According to the Centers for Disease Control and Prevention (CDC), pelvic inflammatory disease (PID) is a serious health condition affecting many women, leaving 1 in 8 women with a history of PID being infertile. Pelvic inflammatory disease can have a devastating impact if left untreated.

Keep reading our answers to some of the questions you need to keep yourself and those around you safe. 

What is Pelvic Inflammatory Disease? 

Pelvic inflammatory Disease (PID) is an infection of a woman’s upper reproductive organs caused by bacterial infections that can be sexually transmitted, most likely chlamydia and gonorrhea. PID may affect the womb, ovaries, or fallopian tubes. 

Why do you need to know about it?

You need to know about PID to stay safe from a potential disease that can have dramatic consequences. PID, like many diseases, is treatable with early action and preventive measures. Delays in treatment can cause irreversible damage to your reproductive system, leading to infertility and other medical conditions.

What are the symptoms?

Pelvic inflammatory disease may not cause any symptoms. Most people have a mild form of one or a combination of the following pelvic inflammatory disease symptoms:

  • Pain in your lower abdomen (pelvis or lower tummy)
  • High fever
  • Discomfort or pain during sex
  • Bleeding during or after sex
  • Bleeding between periods
  • Heavy or painful periods
  • Painful urination or burning sensation during urination
  • An unusual and foul vaginal discharge 

In most serious cases, people will have:

  • Severe pelvic pain
  • Unusual sores
  • High-grade fever 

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What are the causes of PID? 

A majority of PID cases result from bacterial infections spreading from the vaginal or cervical areas to the upper reproductive organs, such as the ovaries and fallopian tubes. Various bacterial strains from sexually transmitted infections can cause PID, including chlamydia and gonorrhea, two of the most common reportable contagious diseases in the United States. In some cases, PID is caused by naturally occurring vaginal bacteria. 

There are some reasons why certain people might be more likely to get PID, such as:

  • Having an untreated STD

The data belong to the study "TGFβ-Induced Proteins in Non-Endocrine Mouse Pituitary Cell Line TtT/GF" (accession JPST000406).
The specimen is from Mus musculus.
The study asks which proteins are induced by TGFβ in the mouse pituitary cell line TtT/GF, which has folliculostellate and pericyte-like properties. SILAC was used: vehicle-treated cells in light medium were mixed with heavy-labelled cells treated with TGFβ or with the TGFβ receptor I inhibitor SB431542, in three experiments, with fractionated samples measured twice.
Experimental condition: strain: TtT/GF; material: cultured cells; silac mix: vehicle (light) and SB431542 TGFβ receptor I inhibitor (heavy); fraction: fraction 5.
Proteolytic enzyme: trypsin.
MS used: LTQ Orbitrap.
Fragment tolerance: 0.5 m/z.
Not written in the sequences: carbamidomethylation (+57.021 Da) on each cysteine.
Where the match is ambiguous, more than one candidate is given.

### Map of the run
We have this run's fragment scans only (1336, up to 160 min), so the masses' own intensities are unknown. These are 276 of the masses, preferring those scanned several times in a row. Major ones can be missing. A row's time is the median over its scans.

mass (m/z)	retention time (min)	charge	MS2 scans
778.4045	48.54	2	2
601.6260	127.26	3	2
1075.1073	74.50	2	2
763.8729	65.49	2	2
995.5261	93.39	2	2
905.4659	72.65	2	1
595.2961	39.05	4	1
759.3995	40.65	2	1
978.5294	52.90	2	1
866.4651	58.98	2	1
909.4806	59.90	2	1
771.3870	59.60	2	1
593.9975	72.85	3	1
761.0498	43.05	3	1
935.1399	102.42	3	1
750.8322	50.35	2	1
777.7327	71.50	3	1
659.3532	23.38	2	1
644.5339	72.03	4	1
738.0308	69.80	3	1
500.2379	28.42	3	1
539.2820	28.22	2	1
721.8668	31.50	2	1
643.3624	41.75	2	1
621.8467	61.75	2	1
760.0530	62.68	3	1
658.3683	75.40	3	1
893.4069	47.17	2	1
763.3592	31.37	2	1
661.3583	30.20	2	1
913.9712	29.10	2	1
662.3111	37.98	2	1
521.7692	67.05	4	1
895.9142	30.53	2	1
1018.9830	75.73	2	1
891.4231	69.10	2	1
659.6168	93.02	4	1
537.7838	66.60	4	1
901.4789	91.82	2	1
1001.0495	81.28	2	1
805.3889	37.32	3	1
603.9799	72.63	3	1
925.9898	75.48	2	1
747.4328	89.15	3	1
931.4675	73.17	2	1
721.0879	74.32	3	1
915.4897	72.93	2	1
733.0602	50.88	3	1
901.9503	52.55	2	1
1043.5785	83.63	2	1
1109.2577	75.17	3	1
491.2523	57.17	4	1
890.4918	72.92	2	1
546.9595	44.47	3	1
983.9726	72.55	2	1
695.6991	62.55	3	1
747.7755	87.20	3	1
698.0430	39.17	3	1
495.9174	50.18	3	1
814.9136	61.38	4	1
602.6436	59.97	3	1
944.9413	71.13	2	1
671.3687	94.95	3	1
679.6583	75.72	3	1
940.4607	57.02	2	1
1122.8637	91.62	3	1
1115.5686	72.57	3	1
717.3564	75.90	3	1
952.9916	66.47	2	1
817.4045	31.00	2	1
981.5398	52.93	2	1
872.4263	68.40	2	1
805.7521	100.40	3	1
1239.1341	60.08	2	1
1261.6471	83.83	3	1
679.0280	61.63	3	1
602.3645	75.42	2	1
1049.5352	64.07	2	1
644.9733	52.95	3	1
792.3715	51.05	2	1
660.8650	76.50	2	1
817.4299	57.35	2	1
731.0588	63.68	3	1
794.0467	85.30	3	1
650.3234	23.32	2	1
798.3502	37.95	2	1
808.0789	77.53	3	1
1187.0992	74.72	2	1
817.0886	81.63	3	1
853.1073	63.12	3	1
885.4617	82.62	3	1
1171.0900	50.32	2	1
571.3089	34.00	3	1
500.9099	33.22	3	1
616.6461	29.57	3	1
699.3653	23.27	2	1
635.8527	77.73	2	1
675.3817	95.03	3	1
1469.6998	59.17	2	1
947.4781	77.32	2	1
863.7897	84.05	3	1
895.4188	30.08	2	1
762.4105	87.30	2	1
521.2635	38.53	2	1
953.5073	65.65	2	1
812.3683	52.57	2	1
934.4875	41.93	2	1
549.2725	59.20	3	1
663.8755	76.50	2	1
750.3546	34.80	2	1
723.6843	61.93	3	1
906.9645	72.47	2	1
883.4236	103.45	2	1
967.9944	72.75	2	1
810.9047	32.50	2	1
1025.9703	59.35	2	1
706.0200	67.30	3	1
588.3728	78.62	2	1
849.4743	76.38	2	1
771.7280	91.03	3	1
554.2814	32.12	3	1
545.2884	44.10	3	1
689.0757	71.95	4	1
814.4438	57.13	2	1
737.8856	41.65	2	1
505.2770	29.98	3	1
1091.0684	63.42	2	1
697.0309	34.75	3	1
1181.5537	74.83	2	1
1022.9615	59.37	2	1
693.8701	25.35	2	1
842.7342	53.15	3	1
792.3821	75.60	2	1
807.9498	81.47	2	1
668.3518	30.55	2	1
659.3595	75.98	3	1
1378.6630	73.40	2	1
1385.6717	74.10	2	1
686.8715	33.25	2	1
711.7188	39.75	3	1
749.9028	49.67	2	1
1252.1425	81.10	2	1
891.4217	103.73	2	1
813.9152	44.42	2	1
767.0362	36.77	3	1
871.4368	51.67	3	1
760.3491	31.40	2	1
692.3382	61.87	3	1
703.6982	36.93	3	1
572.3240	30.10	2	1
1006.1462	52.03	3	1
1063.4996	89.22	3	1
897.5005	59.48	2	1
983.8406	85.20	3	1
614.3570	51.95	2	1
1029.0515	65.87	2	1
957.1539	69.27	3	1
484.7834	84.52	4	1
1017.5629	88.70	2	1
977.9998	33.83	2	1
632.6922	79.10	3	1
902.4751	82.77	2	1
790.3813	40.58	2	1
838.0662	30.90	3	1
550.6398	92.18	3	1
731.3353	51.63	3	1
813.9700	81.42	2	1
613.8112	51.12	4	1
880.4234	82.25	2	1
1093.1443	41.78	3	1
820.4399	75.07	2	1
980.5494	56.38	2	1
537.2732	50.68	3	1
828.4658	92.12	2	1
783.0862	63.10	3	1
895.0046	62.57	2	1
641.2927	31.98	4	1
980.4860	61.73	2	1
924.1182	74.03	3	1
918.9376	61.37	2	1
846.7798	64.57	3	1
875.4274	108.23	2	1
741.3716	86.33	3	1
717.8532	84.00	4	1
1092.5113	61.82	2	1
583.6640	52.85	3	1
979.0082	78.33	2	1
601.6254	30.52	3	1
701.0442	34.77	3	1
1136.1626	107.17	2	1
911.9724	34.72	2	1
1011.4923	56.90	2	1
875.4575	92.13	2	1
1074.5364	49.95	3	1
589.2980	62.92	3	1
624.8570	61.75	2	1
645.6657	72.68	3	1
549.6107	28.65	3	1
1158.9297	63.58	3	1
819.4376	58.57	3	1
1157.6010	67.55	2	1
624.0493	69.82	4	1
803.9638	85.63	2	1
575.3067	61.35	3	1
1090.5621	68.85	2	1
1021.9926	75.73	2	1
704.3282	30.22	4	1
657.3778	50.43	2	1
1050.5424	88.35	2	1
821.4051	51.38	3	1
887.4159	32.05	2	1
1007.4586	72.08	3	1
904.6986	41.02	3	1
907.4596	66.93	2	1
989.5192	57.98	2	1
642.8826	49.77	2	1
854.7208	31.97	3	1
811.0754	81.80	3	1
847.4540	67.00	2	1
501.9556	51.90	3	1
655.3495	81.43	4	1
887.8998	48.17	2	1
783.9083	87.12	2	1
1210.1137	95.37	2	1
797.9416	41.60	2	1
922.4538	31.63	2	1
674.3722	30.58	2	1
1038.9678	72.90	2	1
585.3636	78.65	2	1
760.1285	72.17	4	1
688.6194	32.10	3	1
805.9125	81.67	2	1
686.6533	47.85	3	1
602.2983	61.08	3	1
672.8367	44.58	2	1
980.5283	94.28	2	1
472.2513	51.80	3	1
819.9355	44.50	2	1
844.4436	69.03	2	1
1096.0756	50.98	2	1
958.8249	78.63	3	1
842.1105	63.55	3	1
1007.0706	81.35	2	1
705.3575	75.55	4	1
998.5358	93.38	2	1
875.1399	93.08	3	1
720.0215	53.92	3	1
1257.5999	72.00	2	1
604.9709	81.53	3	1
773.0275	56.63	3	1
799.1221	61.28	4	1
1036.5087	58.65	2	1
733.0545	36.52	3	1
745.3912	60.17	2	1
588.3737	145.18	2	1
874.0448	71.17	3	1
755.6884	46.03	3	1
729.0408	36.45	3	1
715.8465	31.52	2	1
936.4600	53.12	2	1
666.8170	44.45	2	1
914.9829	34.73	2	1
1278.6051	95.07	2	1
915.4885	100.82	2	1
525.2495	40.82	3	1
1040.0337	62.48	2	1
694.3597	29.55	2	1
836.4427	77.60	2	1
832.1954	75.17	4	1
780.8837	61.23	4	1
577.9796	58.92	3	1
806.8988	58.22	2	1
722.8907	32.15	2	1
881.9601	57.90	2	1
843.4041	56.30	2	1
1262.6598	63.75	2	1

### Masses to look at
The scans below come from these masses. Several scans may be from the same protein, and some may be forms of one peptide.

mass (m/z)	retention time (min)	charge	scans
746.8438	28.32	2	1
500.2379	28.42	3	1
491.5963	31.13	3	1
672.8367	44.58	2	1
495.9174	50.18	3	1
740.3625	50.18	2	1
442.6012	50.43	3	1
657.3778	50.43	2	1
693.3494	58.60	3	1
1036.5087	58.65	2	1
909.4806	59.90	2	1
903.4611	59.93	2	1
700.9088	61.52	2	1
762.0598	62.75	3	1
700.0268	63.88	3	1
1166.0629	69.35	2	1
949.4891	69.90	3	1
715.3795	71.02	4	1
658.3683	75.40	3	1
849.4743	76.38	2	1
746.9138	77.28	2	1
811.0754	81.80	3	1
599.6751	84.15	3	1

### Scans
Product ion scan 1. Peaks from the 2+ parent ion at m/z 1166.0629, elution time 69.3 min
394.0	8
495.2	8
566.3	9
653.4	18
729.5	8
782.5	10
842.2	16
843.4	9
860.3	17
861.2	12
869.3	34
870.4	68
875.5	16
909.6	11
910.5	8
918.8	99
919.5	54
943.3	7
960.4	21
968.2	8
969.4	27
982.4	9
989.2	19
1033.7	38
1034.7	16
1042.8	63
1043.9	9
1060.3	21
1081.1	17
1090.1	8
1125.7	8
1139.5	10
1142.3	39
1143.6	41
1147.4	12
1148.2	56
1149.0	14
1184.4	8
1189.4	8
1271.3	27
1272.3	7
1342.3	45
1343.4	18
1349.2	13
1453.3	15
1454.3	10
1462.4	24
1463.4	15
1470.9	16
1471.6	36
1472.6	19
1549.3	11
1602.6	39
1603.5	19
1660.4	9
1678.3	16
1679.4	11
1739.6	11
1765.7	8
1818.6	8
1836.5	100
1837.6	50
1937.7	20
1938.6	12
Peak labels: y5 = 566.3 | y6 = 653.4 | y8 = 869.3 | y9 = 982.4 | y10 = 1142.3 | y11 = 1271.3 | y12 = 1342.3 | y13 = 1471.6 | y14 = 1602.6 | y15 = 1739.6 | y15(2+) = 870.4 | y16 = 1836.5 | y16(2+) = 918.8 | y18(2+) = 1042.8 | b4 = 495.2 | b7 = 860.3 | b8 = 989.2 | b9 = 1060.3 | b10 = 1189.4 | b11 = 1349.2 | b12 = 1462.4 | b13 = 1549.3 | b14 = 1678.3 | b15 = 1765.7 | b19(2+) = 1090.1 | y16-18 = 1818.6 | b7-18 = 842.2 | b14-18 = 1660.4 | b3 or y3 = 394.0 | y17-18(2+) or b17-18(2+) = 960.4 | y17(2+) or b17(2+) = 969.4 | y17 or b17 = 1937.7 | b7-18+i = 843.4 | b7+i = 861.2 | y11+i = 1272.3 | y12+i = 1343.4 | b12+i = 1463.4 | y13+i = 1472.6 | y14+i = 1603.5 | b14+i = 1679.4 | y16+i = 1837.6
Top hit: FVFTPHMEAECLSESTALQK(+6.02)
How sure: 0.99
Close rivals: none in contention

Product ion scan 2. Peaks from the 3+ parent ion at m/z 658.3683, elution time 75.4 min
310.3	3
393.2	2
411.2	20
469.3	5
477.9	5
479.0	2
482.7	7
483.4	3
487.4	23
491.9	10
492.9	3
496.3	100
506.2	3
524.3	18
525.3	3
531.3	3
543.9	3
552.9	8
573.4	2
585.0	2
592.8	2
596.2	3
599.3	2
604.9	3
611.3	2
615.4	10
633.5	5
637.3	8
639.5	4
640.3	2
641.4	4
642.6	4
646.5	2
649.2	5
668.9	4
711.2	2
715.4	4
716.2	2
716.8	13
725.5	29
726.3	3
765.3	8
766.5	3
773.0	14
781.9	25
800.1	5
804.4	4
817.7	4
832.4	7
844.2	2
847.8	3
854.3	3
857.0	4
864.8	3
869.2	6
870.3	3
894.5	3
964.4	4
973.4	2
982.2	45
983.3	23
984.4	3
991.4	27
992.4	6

• Being sexually intimate with multiple partners
  • Being with a sexual partner who has other sexual partners besides you
  • Being sexually active and younger than 25 years old
  • Douching
  • Having PID before

What are the treatments for PID?

PID is treatable with early diagnosis and helps ensure your reproductive system is unaffected. 

Pelvic inflammatory disease treatment includes taking prescribed antibiotics for two weeks. Throughout the treatment course, it's essential to refrain from sexual activity to allow the medication to work effectively.

Although the antibiotics may cause symptoms to subside before treatment is over, the infection may still be there. You must continue with the 14-day antibiotics even when your symptoms improve. Completion of the medication will ensure that the infection from PID is fully eradicated.

The longer the delay in seeking treatment, the greater the likelihood of experiencing complications from PID. It is crucial to inform your recent sexual partner(s) so they can undergo testing and treatment for STDs. You and your partner should complete your treatment before engaging in sexual activity to prevent potential reinfection.

What are the possible complications of PID?

If PID is untreated, possible complications include:

  • Development of scar tissue, occurring both within and around the fallopian tubes, resulting in potential blockage of the tubes - this hinders the passage of eggs from the ovaries to the womb.
  • Infertility or difficulty in getting pregnant
  • Elevated risk of pregnancy occurring outside the womb, known as an ectopic pregnancy

Do not delay treatment if you or your partner experience PID symptoms - talk to your doctor for a proper diagnosis and treatment!

January 17, 2024

This article is for informational purposes only. It is not, nor is it intended to be, a substitute for professional medical advice, diagnosis, or treatment and should never be relied upon for specific medical advice.